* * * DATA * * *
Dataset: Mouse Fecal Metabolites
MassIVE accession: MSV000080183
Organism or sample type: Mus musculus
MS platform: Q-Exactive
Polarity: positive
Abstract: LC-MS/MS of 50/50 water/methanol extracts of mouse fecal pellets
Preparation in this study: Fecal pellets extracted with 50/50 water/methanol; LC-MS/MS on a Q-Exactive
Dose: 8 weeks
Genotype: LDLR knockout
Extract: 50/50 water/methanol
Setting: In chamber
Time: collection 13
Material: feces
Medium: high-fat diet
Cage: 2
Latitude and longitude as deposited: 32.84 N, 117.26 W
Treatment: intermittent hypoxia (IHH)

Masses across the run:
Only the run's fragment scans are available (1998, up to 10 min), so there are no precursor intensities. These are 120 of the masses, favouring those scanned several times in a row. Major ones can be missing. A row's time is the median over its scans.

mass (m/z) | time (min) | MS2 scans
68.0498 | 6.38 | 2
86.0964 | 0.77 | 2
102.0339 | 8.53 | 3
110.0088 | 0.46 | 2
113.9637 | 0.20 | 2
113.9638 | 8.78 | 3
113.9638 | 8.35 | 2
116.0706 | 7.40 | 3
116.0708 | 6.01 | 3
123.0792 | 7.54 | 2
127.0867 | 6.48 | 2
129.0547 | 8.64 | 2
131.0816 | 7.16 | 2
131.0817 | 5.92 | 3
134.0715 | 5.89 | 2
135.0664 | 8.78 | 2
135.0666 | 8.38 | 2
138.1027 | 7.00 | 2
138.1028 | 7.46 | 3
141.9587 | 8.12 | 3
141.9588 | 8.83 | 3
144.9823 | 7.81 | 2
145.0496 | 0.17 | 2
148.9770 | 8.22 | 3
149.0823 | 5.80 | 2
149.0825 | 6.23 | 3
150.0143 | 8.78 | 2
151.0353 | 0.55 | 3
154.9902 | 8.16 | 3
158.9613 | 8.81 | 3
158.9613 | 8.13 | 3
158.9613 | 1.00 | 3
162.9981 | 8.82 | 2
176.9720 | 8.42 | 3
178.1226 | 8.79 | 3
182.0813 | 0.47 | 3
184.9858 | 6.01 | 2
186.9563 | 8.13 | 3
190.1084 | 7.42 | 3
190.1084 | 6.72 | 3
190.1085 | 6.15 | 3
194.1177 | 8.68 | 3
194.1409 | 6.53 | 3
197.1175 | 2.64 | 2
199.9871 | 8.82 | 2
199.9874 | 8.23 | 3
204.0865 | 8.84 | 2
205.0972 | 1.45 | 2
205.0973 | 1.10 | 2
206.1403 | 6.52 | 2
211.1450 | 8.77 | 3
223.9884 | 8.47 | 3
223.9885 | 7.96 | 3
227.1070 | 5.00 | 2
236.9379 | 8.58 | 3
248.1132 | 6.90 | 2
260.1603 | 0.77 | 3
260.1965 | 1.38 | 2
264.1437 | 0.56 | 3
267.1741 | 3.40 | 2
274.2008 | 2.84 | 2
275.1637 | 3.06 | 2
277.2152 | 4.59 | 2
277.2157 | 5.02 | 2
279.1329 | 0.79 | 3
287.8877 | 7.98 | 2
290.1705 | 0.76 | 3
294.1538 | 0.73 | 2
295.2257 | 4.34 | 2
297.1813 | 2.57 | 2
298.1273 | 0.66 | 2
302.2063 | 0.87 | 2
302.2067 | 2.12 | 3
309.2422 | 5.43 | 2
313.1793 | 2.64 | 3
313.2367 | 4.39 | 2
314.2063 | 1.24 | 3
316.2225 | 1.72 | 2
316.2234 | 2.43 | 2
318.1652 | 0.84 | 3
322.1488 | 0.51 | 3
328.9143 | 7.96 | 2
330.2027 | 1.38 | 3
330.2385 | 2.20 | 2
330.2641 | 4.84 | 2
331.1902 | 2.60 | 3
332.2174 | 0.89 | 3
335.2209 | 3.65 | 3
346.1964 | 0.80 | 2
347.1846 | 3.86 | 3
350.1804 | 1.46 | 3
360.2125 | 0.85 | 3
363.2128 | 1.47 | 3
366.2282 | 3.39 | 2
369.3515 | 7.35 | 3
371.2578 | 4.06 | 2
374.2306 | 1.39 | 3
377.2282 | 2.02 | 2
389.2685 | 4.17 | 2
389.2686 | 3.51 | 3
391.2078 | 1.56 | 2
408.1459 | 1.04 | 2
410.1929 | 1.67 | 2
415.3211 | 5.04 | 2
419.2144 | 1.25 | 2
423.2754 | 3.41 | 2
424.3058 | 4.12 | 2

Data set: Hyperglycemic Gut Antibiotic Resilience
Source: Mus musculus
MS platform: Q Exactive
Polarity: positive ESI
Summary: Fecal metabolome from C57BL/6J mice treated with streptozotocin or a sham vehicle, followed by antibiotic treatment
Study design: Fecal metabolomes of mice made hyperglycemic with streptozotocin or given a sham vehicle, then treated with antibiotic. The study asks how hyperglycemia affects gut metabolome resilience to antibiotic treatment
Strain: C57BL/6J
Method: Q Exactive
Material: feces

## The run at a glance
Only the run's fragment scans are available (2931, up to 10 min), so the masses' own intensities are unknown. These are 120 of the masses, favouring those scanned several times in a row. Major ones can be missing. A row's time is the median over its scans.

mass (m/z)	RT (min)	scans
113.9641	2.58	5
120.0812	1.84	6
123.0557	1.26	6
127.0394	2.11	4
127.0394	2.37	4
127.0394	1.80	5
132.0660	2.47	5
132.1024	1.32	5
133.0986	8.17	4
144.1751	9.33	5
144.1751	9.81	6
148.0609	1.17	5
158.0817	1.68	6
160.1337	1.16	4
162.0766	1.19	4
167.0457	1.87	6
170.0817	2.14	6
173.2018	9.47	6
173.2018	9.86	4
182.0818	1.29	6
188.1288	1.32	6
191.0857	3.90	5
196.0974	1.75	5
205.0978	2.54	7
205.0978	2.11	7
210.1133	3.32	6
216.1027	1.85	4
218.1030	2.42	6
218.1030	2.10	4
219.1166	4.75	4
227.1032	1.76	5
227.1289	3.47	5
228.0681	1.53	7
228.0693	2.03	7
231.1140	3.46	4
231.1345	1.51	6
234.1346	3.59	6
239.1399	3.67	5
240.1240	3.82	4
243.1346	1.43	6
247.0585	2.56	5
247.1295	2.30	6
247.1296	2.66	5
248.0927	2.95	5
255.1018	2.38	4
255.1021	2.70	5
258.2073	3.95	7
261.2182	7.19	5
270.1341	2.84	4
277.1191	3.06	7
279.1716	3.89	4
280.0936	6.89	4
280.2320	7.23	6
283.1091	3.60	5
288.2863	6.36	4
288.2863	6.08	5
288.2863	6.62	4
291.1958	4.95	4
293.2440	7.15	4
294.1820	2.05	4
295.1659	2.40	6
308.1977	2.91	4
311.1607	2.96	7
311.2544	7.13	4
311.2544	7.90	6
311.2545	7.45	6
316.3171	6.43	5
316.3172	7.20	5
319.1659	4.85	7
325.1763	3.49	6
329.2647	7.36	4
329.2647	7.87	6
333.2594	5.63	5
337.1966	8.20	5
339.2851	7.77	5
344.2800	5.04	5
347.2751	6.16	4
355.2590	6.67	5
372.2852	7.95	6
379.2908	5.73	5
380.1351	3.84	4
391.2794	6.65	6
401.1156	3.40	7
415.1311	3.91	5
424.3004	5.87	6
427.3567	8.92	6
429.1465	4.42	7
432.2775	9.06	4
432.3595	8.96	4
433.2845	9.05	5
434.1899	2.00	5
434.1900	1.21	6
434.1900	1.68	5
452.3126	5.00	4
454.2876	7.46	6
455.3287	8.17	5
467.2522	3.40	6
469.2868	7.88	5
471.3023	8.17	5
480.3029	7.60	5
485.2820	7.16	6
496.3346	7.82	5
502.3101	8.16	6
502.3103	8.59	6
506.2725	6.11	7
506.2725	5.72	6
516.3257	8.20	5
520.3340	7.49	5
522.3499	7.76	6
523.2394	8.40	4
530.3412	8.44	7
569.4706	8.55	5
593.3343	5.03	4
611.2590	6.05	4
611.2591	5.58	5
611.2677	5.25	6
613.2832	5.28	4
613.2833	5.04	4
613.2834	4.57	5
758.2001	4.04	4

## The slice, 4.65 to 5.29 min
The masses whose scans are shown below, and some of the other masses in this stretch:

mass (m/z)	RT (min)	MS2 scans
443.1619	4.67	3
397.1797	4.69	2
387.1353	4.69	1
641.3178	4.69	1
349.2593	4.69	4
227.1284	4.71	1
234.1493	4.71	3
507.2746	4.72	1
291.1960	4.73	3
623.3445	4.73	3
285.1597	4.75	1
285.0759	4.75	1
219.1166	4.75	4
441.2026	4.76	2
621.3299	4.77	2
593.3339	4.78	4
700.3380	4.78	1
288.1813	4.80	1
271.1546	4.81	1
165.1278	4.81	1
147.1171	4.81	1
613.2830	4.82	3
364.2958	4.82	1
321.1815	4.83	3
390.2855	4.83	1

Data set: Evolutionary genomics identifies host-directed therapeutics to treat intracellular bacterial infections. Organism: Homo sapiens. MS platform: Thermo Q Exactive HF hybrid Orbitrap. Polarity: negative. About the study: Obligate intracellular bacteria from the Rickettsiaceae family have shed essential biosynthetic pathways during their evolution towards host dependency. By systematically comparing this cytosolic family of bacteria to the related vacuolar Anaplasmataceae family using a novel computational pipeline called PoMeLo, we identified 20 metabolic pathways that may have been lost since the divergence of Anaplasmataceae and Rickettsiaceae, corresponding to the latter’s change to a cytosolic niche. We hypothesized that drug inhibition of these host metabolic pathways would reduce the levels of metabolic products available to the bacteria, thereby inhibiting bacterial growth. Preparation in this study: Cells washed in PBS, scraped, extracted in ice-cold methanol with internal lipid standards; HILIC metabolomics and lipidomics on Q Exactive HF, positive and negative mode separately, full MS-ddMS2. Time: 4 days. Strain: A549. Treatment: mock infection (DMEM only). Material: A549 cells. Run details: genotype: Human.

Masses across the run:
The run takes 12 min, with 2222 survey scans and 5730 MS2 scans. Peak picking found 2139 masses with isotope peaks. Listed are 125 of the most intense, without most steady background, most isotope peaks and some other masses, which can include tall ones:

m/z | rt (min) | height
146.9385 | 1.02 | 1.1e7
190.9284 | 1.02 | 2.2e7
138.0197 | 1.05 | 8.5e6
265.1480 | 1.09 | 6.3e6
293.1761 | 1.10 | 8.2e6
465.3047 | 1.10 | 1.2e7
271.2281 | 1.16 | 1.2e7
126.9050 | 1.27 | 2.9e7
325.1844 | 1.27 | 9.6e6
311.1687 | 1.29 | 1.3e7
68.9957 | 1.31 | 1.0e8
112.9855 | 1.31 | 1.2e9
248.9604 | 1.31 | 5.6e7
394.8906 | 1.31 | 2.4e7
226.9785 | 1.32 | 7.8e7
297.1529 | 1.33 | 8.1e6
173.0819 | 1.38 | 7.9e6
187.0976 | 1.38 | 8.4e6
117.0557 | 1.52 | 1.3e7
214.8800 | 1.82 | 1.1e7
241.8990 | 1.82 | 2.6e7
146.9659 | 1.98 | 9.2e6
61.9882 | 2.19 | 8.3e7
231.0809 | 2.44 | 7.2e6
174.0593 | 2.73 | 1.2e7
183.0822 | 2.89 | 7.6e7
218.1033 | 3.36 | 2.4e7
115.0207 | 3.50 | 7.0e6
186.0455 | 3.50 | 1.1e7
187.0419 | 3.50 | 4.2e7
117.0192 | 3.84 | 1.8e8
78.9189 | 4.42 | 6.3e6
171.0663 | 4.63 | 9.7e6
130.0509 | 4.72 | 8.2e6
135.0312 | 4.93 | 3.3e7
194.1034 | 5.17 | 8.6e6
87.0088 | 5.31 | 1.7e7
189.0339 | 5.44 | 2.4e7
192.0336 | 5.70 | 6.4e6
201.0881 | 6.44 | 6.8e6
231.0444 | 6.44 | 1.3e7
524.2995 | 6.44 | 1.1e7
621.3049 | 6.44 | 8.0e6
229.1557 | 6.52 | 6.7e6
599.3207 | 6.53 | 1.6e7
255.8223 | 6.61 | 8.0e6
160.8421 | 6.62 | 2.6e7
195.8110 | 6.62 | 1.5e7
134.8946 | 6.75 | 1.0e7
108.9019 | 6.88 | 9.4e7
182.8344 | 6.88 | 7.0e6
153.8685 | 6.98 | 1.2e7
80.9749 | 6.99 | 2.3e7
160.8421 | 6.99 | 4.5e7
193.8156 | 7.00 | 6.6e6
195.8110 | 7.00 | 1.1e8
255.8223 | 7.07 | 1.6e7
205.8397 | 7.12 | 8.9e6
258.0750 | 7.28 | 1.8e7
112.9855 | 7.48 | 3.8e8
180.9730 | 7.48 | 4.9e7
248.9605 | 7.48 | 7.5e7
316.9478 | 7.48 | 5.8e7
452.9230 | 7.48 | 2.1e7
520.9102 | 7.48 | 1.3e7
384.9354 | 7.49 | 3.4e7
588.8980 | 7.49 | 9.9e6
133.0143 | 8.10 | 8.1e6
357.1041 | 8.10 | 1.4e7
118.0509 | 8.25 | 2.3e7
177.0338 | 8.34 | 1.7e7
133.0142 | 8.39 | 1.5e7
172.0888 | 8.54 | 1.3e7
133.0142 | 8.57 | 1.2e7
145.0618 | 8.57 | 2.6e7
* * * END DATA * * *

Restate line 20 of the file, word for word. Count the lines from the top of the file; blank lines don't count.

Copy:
mass (m/z) | time (min) | MS2 scans